Why Didn’t I Become a Doctor?
“What do you wanna be in life?” one of the neighbors asked me, out of fondness and familiarity, aiming to pull and separate me from my mother’s sari that was draped around her waist that I was clinging to. I was six then. I was not as extrovert with others as I was with my parents.
“Say, doctor!” my mother cued me, cautiously holding her sari so she wouldn’t be disrobed in a tug of war. “I wanna be a doctor.”
I did not leave my mother.
“Have you never seen a person’s face?” my mother hollered. “See, uncle is trying to talk to you.”
My father, who was right there sitting next to the neighbor uncle chatting, pulled me and let my mother go, saying “talk to uncle, answer his question.” In Nepali culture, younger ones hardly call the elders by their names as it is deemed uncultured and disrespectful, so my father was prompting me to call the gentleman, the neighbor “uncle”. In that sense, I used to have many uncles, almost all neighbors were my uncles besides my friends and younger relatives.
After I was pulled, my mother was set free and she left for the kitchen, covering a portion of her head with her shawl, to make some tea and serve my father and the “uncle” as a guest in the house. My mother as a married woman hardly showed her body parts, and she tried to cover them as much as she could in front of others. Doing so was deemed reverence towards her husband, as part of promoting her husband’s prestige and family honor, and maintaining her own chastity and purity.
My mother had already made two cups of tea and was bringing them on a aluminum plate over to where my father and the uncle were sitting, with her shawl covering her head, just showing a red tika on her forehead, a bit of vermilion above her forehead, a necklace of beads, and bangles on both her hands, all of them defining my mother a fully married woman who is devoted to her husband. As she walked, her bangles jingled and clanked that my father felt her presence from a long distance away.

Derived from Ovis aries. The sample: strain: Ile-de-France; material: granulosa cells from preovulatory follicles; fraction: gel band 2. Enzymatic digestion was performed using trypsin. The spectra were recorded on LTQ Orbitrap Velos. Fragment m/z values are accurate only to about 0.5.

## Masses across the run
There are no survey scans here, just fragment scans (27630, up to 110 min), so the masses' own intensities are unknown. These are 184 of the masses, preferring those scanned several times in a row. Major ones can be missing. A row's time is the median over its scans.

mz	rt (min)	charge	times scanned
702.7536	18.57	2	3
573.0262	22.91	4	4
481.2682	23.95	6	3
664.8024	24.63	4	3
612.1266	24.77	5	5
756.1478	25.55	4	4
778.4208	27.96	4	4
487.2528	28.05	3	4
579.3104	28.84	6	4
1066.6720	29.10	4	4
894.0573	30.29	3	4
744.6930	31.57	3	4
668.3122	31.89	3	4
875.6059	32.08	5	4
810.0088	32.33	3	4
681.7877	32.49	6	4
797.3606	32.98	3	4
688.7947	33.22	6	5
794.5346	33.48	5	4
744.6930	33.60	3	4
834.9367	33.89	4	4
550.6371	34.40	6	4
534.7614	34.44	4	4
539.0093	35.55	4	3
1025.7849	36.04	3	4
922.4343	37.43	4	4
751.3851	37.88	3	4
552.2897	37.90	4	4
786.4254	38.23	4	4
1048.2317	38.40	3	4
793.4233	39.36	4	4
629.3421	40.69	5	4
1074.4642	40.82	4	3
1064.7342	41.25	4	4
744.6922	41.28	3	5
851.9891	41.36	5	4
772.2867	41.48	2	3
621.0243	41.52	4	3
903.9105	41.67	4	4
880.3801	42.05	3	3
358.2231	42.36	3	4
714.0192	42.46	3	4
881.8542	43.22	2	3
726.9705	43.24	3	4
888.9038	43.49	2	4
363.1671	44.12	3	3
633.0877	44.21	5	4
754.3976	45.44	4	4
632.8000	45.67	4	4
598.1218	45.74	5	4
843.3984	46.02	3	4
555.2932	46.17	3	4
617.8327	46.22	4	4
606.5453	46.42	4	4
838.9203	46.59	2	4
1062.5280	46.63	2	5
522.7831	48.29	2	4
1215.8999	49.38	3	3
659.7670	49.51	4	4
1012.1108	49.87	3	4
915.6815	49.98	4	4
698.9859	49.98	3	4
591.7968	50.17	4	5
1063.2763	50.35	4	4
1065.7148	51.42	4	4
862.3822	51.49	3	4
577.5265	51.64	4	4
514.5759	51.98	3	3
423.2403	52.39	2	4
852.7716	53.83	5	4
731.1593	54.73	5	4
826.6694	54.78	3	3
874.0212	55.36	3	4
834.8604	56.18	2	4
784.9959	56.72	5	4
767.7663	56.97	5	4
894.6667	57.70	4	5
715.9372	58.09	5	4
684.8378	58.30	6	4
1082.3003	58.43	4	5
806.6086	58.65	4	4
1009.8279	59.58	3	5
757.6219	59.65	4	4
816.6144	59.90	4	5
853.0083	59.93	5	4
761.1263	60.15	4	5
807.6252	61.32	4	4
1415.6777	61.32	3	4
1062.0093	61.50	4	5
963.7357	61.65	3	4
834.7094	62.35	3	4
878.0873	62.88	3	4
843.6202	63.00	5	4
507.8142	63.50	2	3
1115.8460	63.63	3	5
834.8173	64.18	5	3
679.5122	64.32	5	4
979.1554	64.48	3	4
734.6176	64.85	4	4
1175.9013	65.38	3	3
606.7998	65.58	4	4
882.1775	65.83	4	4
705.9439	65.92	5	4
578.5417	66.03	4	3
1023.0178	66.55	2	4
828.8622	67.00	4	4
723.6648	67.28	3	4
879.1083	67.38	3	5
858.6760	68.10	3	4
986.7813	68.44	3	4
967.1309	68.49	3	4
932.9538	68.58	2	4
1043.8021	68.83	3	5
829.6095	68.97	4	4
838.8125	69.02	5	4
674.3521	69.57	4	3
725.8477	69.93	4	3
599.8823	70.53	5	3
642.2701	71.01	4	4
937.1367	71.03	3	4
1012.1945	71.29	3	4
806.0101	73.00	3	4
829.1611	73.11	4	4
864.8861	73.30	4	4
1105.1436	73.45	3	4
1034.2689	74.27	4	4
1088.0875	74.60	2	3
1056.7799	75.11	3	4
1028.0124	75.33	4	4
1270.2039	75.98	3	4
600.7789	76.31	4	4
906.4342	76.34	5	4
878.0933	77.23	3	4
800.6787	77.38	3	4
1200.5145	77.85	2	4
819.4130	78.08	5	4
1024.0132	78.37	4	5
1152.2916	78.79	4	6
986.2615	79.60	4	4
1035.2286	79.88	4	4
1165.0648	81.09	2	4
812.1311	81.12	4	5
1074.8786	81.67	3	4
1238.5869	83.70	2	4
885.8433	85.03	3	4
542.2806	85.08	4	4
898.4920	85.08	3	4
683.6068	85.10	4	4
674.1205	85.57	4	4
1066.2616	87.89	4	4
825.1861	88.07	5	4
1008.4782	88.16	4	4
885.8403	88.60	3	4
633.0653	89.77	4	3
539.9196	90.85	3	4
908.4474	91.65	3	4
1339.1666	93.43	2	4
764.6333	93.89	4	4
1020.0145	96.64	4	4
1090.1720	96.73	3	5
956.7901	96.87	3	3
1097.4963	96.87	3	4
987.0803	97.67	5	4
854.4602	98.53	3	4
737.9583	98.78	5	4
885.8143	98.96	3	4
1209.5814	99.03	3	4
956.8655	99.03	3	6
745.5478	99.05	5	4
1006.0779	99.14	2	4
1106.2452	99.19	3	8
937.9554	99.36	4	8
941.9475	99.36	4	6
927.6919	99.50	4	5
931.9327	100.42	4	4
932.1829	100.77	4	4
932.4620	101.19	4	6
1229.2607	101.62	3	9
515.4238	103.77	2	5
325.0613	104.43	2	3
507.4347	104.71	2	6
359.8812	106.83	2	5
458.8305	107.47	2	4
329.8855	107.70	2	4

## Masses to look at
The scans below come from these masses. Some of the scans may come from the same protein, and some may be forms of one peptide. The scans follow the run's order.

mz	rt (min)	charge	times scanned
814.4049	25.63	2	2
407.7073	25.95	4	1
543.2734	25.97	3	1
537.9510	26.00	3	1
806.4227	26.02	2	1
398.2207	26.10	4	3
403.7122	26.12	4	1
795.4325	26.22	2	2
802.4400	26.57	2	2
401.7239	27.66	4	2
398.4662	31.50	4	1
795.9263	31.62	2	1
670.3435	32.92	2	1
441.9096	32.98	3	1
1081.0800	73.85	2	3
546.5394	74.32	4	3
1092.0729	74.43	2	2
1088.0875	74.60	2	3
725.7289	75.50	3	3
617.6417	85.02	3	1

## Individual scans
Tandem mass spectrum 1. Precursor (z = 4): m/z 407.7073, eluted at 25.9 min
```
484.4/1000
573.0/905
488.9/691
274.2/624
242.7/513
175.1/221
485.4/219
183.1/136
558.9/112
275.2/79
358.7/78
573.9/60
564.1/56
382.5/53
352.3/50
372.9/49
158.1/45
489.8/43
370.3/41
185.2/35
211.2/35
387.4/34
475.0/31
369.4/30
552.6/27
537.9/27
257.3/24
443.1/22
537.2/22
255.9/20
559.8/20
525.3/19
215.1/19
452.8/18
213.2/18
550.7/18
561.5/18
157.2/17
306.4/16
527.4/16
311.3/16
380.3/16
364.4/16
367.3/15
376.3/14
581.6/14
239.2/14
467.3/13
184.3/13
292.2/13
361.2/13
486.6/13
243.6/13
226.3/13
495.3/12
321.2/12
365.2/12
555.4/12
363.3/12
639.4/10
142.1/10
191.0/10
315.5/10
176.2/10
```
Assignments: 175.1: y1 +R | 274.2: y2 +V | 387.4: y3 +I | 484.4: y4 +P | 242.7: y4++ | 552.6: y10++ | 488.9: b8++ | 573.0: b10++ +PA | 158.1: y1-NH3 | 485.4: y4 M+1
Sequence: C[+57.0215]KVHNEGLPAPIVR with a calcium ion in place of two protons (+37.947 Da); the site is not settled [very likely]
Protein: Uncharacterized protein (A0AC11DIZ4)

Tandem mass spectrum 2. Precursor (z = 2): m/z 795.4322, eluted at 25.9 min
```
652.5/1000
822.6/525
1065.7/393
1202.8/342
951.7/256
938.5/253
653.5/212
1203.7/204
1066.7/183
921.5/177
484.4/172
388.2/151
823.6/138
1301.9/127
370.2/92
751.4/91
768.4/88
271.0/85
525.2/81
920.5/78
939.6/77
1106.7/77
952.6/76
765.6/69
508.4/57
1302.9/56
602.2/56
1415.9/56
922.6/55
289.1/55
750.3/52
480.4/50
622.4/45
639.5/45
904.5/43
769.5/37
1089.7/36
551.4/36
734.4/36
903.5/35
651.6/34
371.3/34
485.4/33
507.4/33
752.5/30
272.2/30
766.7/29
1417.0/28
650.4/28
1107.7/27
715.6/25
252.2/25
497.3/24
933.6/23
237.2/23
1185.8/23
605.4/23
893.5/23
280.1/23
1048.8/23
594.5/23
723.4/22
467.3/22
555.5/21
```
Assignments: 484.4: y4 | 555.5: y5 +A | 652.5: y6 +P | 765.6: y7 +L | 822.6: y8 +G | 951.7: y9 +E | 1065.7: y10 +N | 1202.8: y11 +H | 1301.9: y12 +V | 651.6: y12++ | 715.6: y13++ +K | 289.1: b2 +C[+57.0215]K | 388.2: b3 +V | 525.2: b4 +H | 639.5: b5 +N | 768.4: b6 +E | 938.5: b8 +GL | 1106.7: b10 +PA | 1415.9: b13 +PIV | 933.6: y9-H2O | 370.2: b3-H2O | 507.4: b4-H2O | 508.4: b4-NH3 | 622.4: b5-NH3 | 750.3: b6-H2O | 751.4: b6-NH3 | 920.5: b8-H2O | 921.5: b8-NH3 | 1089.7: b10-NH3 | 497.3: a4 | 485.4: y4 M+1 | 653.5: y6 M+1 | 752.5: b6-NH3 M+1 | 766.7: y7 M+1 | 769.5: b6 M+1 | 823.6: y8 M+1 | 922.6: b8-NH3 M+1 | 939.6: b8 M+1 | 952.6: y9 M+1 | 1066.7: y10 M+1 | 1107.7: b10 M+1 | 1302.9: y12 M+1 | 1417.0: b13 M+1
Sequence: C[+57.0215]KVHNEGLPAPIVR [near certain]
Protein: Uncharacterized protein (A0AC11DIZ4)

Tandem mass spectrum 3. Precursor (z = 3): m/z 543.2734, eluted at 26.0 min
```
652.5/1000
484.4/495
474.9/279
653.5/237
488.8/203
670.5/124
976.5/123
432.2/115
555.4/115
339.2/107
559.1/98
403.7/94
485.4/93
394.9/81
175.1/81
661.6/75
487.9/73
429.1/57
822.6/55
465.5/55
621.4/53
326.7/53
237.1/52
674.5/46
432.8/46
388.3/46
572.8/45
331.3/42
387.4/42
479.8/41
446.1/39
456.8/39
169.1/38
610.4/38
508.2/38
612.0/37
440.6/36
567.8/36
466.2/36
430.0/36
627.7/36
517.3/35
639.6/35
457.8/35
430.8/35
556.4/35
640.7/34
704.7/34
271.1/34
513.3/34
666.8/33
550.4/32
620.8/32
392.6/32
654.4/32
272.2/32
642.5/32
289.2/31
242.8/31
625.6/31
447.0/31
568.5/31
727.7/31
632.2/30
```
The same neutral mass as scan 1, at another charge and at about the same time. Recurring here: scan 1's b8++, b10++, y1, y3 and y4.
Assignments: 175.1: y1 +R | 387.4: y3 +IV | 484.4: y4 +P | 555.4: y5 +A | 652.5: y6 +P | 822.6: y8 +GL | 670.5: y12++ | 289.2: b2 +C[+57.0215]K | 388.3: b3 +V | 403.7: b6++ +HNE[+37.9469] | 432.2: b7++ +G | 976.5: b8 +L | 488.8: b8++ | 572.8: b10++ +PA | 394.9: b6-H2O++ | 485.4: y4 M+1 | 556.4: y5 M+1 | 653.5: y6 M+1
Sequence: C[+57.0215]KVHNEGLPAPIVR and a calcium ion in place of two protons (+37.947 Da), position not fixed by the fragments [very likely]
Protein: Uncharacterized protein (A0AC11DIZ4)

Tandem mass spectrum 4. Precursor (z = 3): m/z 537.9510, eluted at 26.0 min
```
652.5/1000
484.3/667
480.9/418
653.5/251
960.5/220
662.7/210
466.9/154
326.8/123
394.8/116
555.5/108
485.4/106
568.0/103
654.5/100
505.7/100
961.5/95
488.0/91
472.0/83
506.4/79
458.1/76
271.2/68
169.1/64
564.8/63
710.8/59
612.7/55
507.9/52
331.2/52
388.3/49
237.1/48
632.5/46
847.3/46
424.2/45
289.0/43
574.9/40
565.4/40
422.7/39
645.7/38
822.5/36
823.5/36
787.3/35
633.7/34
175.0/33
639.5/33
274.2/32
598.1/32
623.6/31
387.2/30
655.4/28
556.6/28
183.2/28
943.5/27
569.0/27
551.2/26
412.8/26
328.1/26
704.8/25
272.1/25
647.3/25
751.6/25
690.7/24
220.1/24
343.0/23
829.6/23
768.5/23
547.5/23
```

“So you wanna be a doctor, huh?” the “uncle” said, caressing my cheeks. “You got chubby cheeks.” I remained on the lap of my father.
“Yes,” I said, looking up coyly and slowly.
“Good boy,” he said. “Gotta study hard.”
“Go to uncle and talk to him,” My father said, trying to push me out of his lap towards the uncle. I resisted and rather tried to glue myself to my father.
Both my father and the “uncle” were sitting on a mat spread on a futon bed that was placed right by one of the corners of the courtyard under a mango tree that had lost its flowers due to heavy hail and a storm the week before. It was Jesth, the second Nepali month of the year, the time of hail and storms.
“We were expecting a lot of mangoes this year, but the storm did not leave any stone unturned,” my father said looking up at the mango tree and looking back at the uncle. “How old is your son by the way?”
“Oh, he is too young, gotta wait a few more years for him to be ready for school.”
“I do not know what this guy will do,” my father said dusting off my back and gesturing me to see if my mother finished making tea. “His teacher says he is good in math, he can add and subtract one digit numbers.”
“Oh, that’s good!” the uncle said.
“I wish my son would be a doctor,” my father added.
I ran for my mother. My mother had already made two cups of tea and was bringing them on an aluminum plate over to where my father and the uncle were sitting, with her shawl covering her head, just showing a red tika on her forehead, a bit of vermilion above her forehead, a necklace of beads, and bangles on both her hands, all of them defining my mother a fully married woman who is devoted to her husband. As she walked, her bangles jingled and clanked that my father felt her presence from a long distance away. (To be continued…)
 In Hindu mythology, Manu’s Law discusses the responsibility of Hindu women to maintain family honor.